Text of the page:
Craig Ruddick, Arboricultural Manager, LB Richmond
In July over sixty delegates from both the London Tree Officer Association (LTOA) and Arboricultural Association took the trip to Brighton to take part in an elmstudy day. The day provided a fantastic opportunity to not only see the prized National Elm Collection but to also hear from the people who were responsible for safeguarding Brighton’s elms and from those that are continuing to do so. The event was sponsored by David Archer Associates.
The morning session was opened by Rob Walker, Brighton & Hove Parks Manager. This session contained a series of presentations, the first by Rob Greenland, former Arboricultural Manager at Brighton & Hove. Rob gave a history of elm in Brighton, explaining they were selected by the Victorians due to tolerance of salty winds and ability to thrive in chalky soils. Rob spoke of his experience of managing Dutch elm disease (DED) since the 1970s and how Brighton’s geographical positioning on the south coast created an environment where it was possible (with the cooperation of neighbouring land managers) to create an effective buffer and implement a programme of sanitation tree works including tree pruning, removal and root severance of DED-affected trees to prevent the devastation that was seen throughout the rest of the country.
Alistair Peters has worked to manage DED in both public and private properties and his presentation focused on the fundamental reasons that the city was successful in protecting its elm trees. Alastair spoke of the critical involvement of Ray Evison (former Parks Director) and the importance of community involvement in forming the ‘save the elms’ campaign. This presentation included the important message that education, community involvement and action at Council level can bring about ownership amongst the public, forming a grass roots action group that achieved remarkable success in protecting the elms. A resounding quote from this presentation was that during the era of ‘save the elms’ the average eight year old was able to talk confidently about DED.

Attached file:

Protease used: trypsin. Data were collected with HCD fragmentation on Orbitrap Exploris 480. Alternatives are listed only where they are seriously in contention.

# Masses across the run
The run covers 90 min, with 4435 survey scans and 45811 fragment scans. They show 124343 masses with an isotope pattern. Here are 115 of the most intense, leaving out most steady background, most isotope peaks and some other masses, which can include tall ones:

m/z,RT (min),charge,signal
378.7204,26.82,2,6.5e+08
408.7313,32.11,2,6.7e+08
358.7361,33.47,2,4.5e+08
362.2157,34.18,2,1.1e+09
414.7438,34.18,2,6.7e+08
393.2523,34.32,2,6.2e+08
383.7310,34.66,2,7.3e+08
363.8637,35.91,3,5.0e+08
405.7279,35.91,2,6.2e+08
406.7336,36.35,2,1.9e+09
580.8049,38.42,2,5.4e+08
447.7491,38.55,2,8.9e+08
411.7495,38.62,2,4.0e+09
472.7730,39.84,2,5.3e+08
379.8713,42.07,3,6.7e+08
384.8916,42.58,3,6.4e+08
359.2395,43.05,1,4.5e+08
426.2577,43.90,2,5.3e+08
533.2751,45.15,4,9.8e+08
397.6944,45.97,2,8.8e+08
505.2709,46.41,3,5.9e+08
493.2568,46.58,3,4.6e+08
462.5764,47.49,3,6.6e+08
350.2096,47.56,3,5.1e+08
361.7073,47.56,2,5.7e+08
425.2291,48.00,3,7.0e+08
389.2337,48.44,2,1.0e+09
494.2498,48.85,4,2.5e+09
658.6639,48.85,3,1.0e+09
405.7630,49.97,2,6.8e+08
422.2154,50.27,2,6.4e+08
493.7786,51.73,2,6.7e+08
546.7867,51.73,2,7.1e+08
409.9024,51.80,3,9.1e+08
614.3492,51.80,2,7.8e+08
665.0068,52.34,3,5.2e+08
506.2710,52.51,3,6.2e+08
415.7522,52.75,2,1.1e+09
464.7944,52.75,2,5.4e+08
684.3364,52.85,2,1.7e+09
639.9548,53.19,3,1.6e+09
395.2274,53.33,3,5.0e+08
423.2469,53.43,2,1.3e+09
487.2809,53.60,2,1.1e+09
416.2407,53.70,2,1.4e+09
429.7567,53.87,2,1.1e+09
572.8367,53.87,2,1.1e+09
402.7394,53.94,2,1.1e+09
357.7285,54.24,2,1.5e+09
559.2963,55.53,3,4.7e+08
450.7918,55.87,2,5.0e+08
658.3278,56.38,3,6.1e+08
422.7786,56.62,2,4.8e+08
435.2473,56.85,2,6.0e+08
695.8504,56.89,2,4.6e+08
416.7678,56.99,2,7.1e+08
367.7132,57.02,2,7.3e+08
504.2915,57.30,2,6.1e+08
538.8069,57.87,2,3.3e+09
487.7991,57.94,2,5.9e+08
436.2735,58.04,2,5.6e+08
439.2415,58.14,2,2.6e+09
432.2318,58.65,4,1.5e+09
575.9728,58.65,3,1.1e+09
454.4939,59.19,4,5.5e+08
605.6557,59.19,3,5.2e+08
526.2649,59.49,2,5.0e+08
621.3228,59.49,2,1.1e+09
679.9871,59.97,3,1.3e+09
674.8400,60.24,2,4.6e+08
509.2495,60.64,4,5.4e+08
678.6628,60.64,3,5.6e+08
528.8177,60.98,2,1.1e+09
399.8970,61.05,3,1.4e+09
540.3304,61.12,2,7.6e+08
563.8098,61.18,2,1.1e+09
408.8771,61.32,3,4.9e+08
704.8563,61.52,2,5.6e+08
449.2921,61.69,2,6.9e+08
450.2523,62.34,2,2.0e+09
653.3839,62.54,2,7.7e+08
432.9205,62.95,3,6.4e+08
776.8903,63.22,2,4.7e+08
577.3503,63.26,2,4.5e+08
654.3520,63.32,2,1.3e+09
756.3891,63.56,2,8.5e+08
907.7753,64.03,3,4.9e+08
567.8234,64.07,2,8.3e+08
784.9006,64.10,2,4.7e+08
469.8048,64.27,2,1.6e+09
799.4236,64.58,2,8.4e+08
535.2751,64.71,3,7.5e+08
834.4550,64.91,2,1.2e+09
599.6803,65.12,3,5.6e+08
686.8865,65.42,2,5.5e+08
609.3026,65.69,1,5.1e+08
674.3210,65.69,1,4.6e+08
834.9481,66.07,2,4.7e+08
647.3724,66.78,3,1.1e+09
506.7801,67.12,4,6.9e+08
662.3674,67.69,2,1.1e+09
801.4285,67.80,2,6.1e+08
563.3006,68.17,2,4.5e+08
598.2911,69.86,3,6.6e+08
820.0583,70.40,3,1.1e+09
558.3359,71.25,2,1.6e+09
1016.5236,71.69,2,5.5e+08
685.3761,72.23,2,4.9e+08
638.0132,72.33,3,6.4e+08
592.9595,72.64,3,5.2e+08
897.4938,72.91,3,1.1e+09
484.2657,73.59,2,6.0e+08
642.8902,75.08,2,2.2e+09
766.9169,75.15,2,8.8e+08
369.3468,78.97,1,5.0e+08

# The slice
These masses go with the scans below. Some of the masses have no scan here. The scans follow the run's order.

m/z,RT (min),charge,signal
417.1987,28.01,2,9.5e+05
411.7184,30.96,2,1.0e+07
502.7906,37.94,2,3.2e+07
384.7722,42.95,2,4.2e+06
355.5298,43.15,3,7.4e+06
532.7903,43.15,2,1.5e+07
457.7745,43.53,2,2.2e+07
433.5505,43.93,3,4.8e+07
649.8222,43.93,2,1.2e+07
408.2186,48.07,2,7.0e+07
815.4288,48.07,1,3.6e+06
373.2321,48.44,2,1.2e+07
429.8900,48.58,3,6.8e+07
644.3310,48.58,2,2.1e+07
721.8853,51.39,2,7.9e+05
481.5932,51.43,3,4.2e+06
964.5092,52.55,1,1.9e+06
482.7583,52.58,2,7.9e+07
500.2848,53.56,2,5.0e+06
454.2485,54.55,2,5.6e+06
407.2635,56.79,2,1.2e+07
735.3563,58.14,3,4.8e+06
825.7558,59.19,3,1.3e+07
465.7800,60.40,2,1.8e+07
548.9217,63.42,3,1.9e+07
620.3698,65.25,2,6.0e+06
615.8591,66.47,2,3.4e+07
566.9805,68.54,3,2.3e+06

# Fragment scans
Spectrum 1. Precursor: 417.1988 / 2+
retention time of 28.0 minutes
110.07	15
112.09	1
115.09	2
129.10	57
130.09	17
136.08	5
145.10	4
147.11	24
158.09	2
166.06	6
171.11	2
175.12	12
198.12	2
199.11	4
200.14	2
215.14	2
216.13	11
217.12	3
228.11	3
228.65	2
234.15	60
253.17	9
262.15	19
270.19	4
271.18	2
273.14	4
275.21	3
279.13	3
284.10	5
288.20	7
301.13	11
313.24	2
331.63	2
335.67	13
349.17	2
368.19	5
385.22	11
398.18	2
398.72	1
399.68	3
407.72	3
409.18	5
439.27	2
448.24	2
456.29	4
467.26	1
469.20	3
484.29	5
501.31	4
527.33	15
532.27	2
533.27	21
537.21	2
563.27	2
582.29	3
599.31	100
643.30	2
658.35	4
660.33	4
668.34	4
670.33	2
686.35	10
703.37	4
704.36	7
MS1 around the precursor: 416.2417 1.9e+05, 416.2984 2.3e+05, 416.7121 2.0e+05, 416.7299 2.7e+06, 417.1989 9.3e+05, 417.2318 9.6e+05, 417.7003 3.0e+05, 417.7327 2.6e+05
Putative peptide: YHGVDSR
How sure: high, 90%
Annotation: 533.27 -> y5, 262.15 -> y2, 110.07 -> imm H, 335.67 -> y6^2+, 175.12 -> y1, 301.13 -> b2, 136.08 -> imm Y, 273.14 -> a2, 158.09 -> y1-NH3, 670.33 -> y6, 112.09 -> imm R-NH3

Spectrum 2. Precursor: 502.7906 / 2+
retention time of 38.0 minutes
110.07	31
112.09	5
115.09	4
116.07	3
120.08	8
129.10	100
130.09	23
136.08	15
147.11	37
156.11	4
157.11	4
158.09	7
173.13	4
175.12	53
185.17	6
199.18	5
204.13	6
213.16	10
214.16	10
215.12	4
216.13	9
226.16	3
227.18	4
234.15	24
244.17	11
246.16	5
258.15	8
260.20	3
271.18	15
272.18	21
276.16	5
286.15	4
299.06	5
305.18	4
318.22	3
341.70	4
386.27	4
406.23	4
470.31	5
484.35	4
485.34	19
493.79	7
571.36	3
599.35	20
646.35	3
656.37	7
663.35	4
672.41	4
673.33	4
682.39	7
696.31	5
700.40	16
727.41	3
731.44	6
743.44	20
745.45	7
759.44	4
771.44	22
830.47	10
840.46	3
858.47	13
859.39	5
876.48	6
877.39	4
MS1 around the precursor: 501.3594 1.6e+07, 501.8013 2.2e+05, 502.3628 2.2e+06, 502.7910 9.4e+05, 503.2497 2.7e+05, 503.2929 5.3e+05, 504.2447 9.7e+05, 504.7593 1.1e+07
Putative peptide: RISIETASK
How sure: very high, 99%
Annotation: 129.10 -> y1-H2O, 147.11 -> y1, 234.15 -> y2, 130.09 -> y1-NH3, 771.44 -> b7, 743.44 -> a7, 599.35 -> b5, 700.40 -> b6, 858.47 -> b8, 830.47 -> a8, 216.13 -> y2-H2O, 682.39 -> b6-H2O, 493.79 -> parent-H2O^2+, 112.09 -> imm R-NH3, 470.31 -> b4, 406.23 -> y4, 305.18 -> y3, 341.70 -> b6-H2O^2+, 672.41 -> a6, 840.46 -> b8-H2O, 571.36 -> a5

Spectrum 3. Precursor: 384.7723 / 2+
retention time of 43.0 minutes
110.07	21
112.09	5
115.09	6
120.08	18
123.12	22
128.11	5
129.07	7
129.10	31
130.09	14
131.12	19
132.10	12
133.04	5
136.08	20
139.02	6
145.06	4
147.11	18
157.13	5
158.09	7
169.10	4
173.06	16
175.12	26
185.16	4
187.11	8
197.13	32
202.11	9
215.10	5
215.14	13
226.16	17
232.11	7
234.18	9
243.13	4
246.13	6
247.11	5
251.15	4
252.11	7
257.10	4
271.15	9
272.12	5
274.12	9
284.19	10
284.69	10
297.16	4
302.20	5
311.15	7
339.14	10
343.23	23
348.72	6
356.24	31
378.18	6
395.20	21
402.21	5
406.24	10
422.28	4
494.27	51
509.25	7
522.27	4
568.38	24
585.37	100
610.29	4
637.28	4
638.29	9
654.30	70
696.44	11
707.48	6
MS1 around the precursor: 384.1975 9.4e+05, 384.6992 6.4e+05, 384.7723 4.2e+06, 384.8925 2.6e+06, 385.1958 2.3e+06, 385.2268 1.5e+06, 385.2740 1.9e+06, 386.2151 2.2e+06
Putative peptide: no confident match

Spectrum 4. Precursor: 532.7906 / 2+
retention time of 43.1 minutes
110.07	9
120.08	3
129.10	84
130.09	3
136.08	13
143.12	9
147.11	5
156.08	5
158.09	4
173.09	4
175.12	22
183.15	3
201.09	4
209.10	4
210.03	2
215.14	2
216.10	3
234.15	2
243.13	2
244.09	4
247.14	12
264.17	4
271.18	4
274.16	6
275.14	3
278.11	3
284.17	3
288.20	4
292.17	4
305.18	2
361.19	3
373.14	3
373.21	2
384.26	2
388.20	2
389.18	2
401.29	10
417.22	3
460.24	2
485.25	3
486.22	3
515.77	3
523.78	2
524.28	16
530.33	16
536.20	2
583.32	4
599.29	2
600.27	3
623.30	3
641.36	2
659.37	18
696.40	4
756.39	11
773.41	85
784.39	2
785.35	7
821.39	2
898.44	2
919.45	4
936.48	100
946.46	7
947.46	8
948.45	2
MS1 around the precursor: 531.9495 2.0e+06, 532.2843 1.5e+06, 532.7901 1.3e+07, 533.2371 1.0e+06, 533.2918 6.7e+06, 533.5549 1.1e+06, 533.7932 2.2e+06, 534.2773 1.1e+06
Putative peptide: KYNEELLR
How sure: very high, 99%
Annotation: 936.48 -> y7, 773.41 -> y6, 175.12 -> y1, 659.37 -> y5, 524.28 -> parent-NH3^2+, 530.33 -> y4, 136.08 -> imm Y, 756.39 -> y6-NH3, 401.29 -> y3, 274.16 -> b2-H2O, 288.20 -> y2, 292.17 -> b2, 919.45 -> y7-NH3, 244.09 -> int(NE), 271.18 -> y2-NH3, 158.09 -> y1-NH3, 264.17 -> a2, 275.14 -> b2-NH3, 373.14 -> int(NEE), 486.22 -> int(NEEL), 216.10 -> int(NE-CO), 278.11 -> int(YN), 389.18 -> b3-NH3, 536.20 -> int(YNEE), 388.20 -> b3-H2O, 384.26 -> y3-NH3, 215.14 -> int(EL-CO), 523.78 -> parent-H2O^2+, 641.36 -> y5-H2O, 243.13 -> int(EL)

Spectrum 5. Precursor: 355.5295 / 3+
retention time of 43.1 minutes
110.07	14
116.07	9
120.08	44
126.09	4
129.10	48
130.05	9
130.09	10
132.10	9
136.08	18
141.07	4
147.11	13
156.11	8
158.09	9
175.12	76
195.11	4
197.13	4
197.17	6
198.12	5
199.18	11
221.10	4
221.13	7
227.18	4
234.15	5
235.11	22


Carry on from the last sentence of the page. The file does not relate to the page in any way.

Peter Bourne, who works with the City Council to catalogue the elm collection, gave a detailed and comprehensive presentation which highlighted the many species and cultivar of elm that are present within Brighton and Hove. Peter spoke about methods of identifying elm from visual signs through to genetic analysis and demonstrated a detailed inventory.
The final presentation saw Jim Hillier of Hillier Nurseries talk about the merits of planting the DED-resistant Ulmus ‘New Horizon’ and highlighted several urban planting schemes where ‘New Horizon’ had been used to good effect.
In the afternoon the group headed to Preston Park to take part in a walk that was led by Rob Greenland, firstly to see the magnificent Preston Park Twins, two elms that are thought to be the oldest and largest in Europe. The tour of the park allowed the group to view various different elm species and included the opportunity to see DED management in action where a mature specimen had been ring barked to prevent the spread of the disease through root passage. This management also included trenching to sever links with adjacent trees to further minimise the chance of spread.
The elm study day was enjoyed by all who attended and we would like to thank the people that presented; they shared experience and management practices that are entirely relevant in an era where the arrival of new tree pests and diseases is exponential.